10 Biological Psychology Examples

biological psychology examples and definition

Biological psychology involves studying biological influences on behavior, thoughts, and emotions (Kalat, 2015).

Biological psychology primarily focuses on the nervous system, hormones, and genetics. These biological influences are intertwined with each other and environmental influences, making the path from biology to behavior highly complex.

This specialty within psychology may use both human and animal-model research methods

This is a rapidly growing and changing field. As scientific techniques advance and become cheaper, more researchers can use innovative methods to understand biological processes involved in various behavioral outcomes, including mental health, cognition and learning, and much more (Lyons et al., 2014).

Note: Biological psychology is sometimes called biopsychology, physiological psychology, and psychobiology (APA).

Definition of Biological Psychology

Biological psychology is a broad field that seeks to identify biological explanations of behavior (Kalat, 2015).

Biological psychology suggests that humans think and act the way we do because of brain mechanisms and activity.

A critical concept in biological psychology is that perception occurs in your brain (Kalat, 2015).

For example, if you accidentally touch a hot stove, the nerves in your hand send a signal to your brain. So, you feel that burn in your brain, not your hand. This applies to more than just pain but also other modes of perception, like vision.

Biological psychology is concerned with both proximate and ultimate questions:

  • Proximate questions concern immediate and mechanistic influences on behavior,
  • Ultimate questions concern larger historical and evolutionary influences (Lyons et al., 2014).

Biological psychology encompasses research methods, including studying behavior concerning brain activity, hormones, and genetics.

10 Biological Psychology Examples

  1. The study of brain activity. A scientist is interested in understanding how the brain operates while someone is reading. This scientist may design an fMRI study and have people complete a specific reading task while in the scanner. Then the scientist can see what regions of the brain activate while someone is reading.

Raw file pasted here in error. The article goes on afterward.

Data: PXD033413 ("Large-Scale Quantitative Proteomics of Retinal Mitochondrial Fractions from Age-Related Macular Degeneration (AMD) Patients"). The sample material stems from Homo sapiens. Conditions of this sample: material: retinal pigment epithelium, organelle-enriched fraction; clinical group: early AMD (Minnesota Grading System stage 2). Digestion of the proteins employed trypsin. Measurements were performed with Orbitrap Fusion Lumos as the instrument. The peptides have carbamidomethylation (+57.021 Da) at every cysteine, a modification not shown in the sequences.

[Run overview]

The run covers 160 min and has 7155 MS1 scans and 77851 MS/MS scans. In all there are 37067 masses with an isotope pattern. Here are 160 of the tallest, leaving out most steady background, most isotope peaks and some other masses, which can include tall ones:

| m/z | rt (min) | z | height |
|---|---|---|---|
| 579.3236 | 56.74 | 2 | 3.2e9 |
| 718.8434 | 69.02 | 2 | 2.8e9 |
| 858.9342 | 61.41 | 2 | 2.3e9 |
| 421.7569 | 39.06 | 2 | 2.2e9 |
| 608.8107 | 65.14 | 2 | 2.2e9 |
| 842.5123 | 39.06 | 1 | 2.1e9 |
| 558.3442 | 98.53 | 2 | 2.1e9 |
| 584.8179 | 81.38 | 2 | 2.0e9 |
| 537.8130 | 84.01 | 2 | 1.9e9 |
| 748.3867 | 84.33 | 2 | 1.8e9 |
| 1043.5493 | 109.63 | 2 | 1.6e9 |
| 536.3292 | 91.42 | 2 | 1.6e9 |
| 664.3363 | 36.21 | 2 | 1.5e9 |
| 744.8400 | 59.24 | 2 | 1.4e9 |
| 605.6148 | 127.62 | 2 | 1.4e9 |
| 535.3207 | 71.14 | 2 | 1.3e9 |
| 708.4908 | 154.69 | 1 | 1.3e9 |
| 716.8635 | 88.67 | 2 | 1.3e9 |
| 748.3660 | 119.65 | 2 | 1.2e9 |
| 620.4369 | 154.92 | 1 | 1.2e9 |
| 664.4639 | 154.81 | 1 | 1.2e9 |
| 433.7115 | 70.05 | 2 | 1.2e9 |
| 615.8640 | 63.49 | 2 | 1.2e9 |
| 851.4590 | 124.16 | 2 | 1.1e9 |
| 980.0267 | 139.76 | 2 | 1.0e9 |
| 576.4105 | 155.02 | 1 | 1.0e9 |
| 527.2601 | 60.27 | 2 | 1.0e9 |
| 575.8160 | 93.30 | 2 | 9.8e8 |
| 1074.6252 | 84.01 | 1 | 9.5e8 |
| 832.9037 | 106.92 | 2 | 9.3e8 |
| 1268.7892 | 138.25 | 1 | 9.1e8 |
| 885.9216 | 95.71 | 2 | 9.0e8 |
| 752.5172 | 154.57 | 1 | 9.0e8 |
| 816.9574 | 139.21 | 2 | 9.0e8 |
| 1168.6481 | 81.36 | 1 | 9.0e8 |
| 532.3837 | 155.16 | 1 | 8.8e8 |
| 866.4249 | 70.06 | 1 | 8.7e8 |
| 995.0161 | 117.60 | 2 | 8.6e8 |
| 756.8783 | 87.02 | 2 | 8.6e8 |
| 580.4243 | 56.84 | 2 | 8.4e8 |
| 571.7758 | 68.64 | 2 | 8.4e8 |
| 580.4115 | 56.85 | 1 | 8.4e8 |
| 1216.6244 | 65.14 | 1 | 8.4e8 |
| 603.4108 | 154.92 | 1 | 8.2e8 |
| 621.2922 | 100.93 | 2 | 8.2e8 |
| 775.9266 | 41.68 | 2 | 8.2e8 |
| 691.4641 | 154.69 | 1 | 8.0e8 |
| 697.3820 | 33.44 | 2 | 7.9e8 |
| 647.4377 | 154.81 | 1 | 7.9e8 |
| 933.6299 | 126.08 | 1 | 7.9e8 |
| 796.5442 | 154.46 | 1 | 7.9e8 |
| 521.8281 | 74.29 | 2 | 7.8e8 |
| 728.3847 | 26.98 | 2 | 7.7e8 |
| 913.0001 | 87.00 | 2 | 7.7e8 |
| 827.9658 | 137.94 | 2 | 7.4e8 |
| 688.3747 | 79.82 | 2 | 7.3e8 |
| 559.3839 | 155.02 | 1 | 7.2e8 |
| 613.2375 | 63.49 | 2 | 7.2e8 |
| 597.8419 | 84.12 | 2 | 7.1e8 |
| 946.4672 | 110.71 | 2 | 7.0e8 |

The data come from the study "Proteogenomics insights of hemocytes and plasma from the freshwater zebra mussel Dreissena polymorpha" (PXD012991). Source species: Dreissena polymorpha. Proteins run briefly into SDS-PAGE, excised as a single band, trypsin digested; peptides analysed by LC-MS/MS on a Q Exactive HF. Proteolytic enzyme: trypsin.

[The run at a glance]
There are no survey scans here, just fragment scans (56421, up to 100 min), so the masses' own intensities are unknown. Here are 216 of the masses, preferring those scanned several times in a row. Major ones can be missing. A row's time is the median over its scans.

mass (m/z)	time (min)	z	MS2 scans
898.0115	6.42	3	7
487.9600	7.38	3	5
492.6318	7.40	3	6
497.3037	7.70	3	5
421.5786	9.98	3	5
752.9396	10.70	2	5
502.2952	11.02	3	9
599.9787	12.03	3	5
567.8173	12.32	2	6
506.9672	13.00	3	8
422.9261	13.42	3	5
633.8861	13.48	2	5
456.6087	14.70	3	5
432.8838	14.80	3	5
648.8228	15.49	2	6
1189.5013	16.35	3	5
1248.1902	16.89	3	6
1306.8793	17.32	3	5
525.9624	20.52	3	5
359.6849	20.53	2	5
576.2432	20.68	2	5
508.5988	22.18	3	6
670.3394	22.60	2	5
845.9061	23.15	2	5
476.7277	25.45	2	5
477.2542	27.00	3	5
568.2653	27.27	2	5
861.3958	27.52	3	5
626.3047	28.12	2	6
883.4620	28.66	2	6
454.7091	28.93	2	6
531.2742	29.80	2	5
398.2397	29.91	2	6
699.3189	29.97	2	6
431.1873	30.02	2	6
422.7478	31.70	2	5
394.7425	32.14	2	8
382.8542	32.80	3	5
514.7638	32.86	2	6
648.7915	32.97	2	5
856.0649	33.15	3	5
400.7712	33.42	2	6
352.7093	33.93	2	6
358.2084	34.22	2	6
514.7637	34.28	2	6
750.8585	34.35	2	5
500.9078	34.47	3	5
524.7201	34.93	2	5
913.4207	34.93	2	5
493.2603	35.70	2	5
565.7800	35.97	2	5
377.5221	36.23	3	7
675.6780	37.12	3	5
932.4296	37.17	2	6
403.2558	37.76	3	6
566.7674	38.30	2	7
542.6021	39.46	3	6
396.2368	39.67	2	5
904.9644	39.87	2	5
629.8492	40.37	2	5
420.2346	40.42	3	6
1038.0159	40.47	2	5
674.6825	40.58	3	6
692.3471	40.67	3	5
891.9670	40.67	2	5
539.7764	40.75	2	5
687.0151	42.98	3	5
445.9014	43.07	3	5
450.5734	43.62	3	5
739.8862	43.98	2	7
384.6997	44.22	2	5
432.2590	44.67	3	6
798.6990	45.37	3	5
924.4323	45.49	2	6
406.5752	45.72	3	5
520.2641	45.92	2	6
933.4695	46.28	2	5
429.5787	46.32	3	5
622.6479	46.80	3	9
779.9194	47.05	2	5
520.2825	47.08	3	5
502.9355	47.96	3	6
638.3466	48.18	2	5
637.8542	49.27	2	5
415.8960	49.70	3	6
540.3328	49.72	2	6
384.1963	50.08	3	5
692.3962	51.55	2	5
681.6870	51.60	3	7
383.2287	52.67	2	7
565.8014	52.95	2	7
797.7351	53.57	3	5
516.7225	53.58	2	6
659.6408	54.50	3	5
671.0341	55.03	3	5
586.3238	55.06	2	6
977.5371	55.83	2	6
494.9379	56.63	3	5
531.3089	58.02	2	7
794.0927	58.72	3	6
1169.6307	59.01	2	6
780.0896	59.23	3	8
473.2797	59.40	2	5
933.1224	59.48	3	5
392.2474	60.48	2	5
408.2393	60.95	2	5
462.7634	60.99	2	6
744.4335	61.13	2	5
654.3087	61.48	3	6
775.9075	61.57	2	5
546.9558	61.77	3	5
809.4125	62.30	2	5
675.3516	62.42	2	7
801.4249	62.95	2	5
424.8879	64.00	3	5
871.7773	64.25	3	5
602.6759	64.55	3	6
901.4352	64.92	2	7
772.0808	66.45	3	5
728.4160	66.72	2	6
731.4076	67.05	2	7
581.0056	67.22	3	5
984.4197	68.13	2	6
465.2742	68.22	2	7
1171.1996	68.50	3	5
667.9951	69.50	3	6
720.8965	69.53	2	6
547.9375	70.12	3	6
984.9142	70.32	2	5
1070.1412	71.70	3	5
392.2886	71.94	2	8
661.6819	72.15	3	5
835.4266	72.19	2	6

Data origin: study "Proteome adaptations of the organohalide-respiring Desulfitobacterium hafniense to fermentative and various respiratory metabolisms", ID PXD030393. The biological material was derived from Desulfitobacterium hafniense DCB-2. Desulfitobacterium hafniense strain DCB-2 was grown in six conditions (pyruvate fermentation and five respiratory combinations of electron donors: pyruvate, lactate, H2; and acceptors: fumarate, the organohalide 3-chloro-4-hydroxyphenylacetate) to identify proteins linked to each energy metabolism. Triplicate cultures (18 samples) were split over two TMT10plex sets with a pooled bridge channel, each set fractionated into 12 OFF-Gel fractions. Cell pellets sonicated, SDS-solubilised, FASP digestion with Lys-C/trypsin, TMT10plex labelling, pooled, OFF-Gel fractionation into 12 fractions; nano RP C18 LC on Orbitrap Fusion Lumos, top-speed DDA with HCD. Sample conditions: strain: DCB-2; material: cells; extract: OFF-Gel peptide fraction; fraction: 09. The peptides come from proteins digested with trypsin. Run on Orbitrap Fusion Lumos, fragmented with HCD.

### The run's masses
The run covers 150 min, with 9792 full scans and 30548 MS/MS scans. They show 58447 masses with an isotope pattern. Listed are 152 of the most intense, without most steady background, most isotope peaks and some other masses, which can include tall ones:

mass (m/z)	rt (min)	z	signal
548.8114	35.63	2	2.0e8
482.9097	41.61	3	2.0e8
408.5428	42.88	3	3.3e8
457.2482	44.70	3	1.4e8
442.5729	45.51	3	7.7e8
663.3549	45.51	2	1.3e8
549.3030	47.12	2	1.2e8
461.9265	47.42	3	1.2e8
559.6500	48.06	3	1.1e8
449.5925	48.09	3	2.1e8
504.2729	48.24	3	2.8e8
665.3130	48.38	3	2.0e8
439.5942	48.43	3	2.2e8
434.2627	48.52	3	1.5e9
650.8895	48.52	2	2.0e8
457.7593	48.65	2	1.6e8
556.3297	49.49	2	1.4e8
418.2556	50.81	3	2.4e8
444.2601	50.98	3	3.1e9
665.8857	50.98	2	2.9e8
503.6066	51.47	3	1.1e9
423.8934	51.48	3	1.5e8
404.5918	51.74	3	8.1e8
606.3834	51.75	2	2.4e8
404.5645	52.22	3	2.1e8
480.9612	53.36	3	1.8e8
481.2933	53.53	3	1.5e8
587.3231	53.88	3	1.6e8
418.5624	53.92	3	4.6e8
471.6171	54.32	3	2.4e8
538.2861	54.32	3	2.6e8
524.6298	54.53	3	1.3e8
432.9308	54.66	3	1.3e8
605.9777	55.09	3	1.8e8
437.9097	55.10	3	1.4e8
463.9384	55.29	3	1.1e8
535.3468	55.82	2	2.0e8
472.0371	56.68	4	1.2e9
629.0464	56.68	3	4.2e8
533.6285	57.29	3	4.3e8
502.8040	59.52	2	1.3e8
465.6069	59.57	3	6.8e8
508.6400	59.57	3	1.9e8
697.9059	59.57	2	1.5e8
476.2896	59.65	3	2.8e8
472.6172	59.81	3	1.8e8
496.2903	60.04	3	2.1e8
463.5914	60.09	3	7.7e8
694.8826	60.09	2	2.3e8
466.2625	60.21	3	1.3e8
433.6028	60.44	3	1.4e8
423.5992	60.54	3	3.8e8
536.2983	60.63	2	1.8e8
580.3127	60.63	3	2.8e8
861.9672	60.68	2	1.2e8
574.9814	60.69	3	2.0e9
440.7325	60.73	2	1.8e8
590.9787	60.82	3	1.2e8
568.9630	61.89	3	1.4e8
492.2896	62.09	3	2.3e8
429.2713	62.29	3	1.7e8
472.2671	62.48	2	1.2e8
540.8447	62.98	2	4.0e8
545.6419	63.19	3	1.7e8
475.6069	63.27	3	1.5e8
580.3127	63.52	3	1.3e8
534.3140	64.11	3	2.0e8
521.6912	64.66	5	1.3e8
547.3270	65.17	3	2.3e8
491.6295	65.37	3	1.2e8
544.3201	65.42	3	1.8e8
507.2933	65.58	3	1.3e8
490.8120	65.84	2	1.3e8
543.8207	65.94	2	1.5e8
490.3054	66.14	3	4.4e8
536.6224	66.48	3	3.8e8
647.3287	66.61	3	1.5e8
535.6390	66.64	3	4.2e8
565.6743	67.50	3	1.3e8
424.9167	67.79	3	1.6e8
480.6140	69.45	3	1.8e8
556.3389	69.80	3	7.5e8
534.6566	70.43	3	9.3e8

2. Lesion studies. Lesion studies were prevalent in early biological psychology and neuroscience. These studies looked for associations between damage or abnormalities in brain tissue and behavior. A classic example is Phineas Gage. Gage experienced major damage to his frontal lobe in a construction accident. He survived, but his personality changed, and he lost his ability to self-regulate and inhibit his impulses. Scientists studied Gage and began understanding that the frontal lobe was important to personality and self-regulation.       
  3. The study of hormones. Biological psychology can concern with how hormones influence behavior. Hormones are chemical messengers that are released by specific glands and travel in the bloodstream. Hormone levels can be increased or decreased by specific situations. For example, cortisol, a stress hormone, may increase in a frightening situation and influence behavior by impacting your attention.   
  4. Twin Studies. Twin and family studies provide an aggregate estimate of genetic influences on variability in behavioral or psychological outcomes by examining differences between people who share different amounts of DNA. For example, early twin and family research was important to understanding that a significant genetic component played a role in why some people develop schizophrenia (Knopik et al., 2016). In addition, twin studies consistently found that genetic and environmental influences are important to almost all human behavior.    
  5. GWAS. GWAS are a recent and popular development in biological psychology. GWAS findings have backed up much of the twin and family literature. GWAS have also made large advances in our understanding of genetics and behavior. For example, GWAS have demonstrated that many (sometimes thousands) genes have tiny effects, on behavior, rather than a few genes having large effects.    
  6. Epigenetics. Epigenetics is another method used in biological psychology. Epigenetics is concerned with gene regulation and expression, specifically methylation. Environmental factors, like poverty, can impact methylation and gene expression. For example, researchers have found that people who have experienced poverty have faster biological aging, indicated by DNA methylation (Raffington & Belsky, 2022).    
  7. Asking Proximate Questions. Proximate questions deal with immediate and mechanistic influences on behavior. For example, a hormone researcher may be interested in the link between puberty and mental health. They think specific hormones that increase in puberty, like testosterone in males, may partially explain the increase in mental health issues or risk-taking behavior observed in teenage boys. If the researcher found a connection between testosterone and aggression, that would be a proximate explanation.